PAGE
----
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Forsythia shrubs burst into bright yellow flames as thousands of tiny flowers radiate their promise that the relentless tsunami of spring is upon us.

The sky was ominous with low churning clouds, these last few days; and frequent showers, or the threat of showers, discouraging us from lingering too long in the garden.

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We were still drawn outside to witness this beauty unfolding.  Planting, pruning, spreading mulch; clearing away the remains of last season’s browned and shriveled growth; we took our turn as stage hands in the this spectacle of spring.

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Photos by Woodland Gnome 2018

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For the Daily Post’s

Weekly Photo Challenge:  A Face in the Crowd

 

Change Is in the Air

This morning dawned balmy, damp and oh, so bright across our garden!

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Brilliant autumn color finally appeared on our trees this past week, and we are loving this annual spectacle when trees appear as blazing torches in shades of yellow, gold, orange and scarlet.   We have been watching and waiting for this pleasure since the first scarlet leaves appeared on Virginia creeper vines and the rare Sumac in early September.  But summer’s living green cloaked our trees longer than ever before in our memories,  this fall.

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I remember a particularly beautiful autumn in the late 1980s, the year my daughter was born.  I went to the hospital in the second week of October to deliver, with the still summery trees barely showing a hint or shadow of their autumn finery.  When we drove back home with her a couple of days later, I was amazed at the transformation in the landscape.  The trees were bright and gorgeous, as if to celebrate her homecoming.

Once upon a time, I believed that first frost brought color to deciduous leaves.  Our first frost date here in zone 7 is October 15.  We haven’t always had a frost by then, but there is definitely a frosty chill in the evening air by late October here.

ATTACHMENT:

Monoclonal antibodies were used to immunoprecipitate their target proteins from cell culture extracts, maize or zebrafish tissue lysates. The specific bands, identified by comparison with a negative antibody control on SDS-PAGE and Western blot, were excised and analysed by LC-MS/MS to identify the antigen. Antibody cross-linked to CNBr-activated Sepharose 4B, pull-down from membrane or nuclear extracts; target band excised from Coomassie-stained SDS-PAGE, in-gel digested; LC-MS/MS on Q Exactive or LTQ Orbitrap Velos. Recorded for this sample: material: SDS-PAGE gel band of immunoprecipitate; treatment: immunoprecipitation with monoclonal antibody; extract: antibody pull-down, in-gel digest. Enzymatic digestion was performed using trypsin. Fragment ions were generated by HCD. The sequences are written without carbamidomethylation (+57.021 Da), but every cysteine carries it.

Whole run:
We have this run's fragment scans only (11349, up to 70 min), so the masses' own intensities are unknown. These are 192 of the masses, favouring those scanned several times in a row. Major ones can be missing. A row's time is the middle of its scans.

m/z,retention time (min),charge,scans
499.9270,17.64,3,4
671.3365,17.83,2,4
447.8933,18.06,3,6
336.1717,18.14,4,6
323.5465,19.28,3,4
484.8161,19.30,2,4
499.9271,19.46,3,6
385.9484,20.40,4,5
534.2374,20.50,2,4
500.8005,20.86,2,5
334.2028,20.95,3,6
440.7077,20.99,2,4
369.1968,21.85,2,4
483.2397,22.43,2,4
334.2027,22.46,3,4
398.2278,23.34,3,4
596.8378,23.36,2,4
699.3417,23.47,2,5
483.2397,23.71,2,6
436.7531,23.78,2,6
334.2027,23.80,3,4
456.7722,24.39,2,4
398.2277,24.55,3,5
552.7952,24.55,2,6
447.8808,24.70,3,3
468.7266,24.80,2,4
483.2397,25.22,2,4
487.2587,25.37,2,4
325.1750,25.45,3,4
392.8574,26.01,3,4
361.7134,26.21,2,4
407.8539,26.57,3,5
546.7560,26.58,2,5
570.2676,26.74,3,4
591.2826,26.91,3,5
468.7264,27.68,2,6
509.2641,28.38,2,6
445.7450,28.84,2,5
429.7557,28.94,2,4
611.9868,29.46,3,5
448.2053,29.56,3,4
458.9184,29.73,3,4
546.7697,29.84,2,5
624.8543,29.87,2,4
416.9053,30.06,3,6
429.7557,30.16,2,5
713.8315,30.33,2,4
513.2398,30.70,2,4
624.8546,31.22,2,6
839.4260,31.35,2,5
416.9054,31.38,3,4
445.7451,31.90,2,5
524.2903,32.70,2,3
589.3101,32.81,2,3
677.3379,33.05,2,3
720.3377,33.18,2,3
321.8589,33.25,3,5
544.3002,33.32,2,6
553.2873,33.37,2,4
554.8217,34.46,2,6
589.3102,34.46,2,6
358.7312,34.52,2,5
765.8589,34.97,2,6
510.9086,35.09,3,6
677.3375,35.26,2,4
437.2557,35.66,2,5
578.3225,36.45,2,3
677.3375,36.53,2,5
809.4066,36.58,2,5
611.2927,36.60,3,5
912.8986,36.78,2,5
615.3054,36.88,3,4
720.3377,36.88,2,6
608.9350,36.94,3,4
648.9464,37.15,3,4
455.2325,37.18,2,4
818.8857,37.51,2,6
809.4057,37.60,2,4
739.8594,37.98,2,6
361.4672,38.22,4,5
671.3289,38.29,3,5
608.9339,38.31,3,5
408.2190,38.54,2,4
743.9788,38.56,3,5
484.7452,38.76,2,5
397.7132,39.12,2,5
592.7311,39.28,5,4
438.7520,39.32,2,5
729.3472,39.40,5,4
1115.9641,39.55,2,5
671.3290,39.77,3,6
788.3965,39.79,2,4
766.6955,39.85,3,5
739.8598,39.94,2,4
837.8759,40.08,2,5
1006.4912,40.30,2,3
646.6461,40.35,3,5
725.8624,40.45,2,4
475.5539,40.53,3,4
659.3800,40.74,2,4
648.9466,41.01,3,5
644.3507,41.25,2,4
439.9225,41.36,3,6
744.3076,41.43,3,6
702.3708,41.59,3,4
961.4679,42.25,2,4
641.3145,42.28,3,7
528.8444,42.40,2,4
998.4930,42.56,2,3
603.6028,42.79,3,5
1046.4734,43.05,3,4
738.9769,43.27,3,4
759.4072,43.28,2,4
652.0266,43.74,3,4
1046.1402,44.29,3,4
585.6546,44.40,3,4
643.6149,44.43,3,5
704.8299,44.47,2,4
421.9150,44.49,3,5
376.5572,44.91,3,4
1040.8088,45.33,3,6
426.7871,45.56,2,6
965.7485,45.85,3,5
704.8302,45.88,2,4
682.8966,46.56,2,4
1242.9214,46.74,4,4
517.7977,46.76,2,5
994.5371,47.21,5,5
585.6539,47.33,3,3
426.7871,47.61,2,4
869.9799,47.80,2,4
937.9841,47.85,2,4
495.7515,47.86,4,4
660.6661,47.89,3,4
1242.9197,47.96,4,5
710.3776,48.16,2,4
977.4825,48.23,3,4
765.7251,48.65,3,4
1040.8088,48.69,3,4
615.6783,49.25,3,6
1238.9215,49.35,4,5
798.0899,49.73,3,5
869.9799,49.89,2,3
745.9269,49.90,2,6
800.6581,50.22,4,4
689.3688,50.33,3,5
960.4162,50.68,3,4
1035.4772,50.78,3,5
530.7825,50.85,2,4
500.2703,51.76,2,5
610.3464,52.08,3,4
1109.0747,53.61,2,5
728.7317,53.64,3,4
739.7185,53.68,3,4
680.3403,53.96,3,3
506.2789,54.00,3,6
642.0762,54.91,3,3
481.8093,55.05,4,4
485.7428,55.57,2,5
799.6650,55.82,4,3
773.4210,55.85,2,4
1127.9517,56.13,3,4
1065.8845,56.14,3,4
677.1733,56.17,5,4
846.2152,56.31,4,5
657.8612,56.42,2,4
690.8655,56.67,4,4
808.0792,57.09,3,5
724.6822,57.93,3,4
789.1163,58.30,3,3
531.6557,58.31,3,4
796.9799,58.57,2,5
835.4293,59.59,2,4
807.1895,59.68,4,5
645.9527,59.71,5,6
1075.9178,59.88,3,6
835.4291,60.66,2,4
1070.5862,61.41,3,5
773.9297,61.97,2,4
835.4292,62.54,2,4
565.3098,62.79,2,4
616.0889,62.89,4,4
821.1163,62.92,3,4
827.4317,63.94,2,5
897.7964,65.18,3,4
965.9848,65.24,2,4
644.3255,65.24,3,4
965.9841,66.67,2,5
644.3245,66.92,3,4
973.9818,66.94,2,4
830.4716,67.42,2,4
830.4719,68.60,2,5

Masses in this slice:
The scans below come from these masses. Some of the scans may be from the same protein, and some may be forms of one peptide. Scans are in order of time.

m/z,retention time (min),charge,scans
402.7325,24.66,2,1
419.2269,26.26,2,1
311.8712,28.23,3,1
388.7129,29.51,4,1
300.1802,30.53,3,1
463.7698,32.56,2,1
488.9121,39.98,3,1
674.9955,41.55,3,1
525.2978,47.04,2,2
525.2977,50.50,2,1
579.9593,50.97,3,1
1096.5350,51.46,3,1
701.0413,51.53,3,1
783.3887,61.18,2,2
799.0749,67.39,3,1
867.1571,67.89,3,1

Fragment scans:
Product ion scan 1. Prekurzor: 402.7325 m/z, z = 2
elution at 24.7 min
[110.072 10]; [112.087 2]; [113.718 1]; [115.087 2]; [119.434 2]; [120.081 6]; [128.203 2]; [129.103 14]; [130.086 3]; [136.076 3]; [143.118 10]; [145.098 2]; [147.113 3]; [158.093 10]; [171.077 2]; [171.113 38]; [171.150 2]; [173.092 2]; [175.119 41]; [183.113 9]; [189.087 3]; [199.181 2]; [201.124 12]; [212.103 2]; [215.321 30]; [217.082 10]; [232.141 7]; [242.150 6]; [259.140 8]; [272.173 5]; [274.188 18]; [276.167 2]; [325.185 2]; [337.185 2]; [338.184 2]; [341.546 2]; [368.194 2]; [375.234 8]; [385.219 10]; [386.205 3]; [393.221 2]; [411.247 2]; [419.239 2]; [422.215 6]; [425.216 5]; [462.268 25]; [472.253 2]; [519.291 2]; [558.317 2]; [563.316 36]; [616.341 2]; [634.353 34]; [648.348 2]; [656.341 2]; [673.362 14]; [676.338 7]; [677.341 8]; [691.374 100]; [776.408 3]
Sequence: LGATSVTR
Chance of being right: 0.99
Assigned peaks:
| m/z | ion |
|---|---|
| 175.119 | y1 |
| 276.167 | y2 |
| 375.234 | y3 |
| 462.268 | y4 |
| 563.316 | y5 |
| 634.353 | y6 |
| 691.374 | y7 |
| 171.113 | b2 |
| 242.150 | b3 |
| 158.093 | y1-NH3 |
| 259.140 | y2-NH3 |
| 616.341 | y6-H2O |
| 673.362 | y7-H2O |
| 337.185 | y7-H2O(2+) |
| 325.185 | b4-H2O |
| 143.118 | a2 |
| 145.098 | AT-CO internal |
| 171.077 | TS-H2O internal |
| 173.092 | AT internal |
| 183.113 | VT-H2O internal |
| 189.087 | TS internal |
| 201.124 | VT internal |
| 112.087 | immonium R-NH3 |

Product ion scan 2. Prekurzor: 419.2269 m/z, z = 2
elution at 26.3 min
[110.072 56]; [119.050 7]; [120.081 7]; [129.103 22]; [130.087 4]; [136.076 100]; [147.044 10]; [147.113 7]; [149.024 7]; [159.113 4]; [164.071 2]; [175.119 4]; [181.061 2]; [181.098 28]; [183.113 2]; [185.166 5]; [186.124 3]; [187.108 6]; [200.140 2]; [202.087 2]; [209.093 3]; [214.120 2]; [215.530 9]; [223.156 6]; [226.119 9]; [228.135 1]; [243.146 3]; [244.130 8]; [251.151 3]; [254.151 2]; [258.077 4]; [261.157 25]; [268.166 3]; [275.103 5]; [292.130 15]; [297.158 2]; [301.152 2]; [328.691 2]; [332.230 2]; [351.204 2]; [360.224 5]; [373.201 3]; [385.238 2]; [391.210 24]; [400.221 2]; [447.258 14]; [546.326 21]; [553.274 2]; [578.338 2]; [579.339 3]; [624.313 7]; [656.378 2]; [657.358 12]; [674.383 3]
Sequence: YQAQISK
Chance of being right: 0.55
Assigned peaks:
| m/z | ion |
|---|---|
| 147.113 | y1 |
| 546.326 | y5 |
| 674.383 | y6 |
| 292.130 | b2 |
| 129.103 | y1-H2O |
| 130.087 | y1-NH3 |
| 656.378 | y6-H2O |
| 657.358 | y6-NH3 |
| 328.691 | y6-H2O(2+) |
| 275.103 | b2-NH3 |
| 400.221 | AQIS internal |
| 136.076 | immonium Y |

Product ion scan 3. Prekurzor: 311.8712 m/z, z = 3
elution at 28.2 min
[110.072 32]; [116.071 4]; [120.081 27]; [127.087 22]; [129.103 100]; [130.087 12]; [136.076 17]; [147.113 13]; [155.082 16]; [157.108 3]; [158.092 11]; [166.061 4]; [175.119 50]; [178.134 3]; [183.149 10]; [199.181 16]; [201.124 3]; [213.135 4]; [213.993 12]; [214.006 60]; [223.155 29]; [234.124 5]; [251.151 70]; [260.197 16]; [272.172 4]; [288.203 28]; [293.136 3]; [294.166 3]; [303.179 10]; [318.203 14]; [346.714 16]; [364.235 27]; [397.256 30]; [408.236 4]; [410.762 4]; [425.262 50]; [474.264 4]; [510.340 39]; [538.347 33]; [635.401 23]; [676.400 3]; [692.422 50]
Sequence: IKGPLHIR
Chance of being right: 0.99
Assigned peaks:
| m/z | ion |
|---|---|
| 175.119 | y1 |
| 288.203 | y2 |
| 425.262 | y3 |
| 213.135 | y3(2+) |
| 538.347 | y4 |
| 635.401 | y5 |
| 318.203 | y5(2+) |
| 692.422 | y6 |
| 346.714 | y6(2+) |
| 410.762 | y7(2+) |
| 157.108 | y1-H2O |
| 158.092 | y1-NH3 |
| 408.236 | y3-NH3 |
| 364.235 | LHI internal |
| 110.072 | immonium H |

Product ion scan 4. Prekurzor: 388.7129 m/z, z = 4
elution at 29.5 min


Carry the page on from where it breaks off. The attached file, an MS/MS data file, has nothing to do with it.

But not this year, or last….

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Bees remain busy in our garden, gathering nectar and pollen for the winter months ahead.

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The annual Begonias are still covered with blossoms in my parents’ garden, and our Begonia plants still sit outside in their pots, blooming with enthusiasm, waiting for us to decide to bring them back indoors.  Our days are still balmy and soft; our evenings barely drop below the 50s or 60s.  There is no frost in our forecast through Thanksgiving, at least.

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Our geraniums keep getting bigger and brighter in this gentle, fall weather.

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It is lovely, really.  We are taking pleasure in these days where we need neither heat nor air conditioning.  We are happily procrastinating on the fall round-up of tender potted plants, gleefully calculating how long we can let them remain in the garden and on the deck.  I’m still harvesting herbs and admiring flowers in our fall garden.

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Of course, there are two sides to every coin, as well as its rim.  You may be interested in a fascinating description of just how much our weather patterns have changed since 1980, published by the Associated Press just last week.  Its title, “Climate Change is Shrinking Winter in the US, Scientists Say,”  immediately makes me wonder why less winter is a bad thing.  I am not a fan of winter, personally.  Its saving grace is it lets me wear turtleneck sweaters and jeans nearly every day.

Just why is winter important, unless you are a fan of snowy sports?  Well, anyone who has grown apple, pear or peach trees knows that these trees need a certain number of “chilling hours,” below freezing, to set good fruit.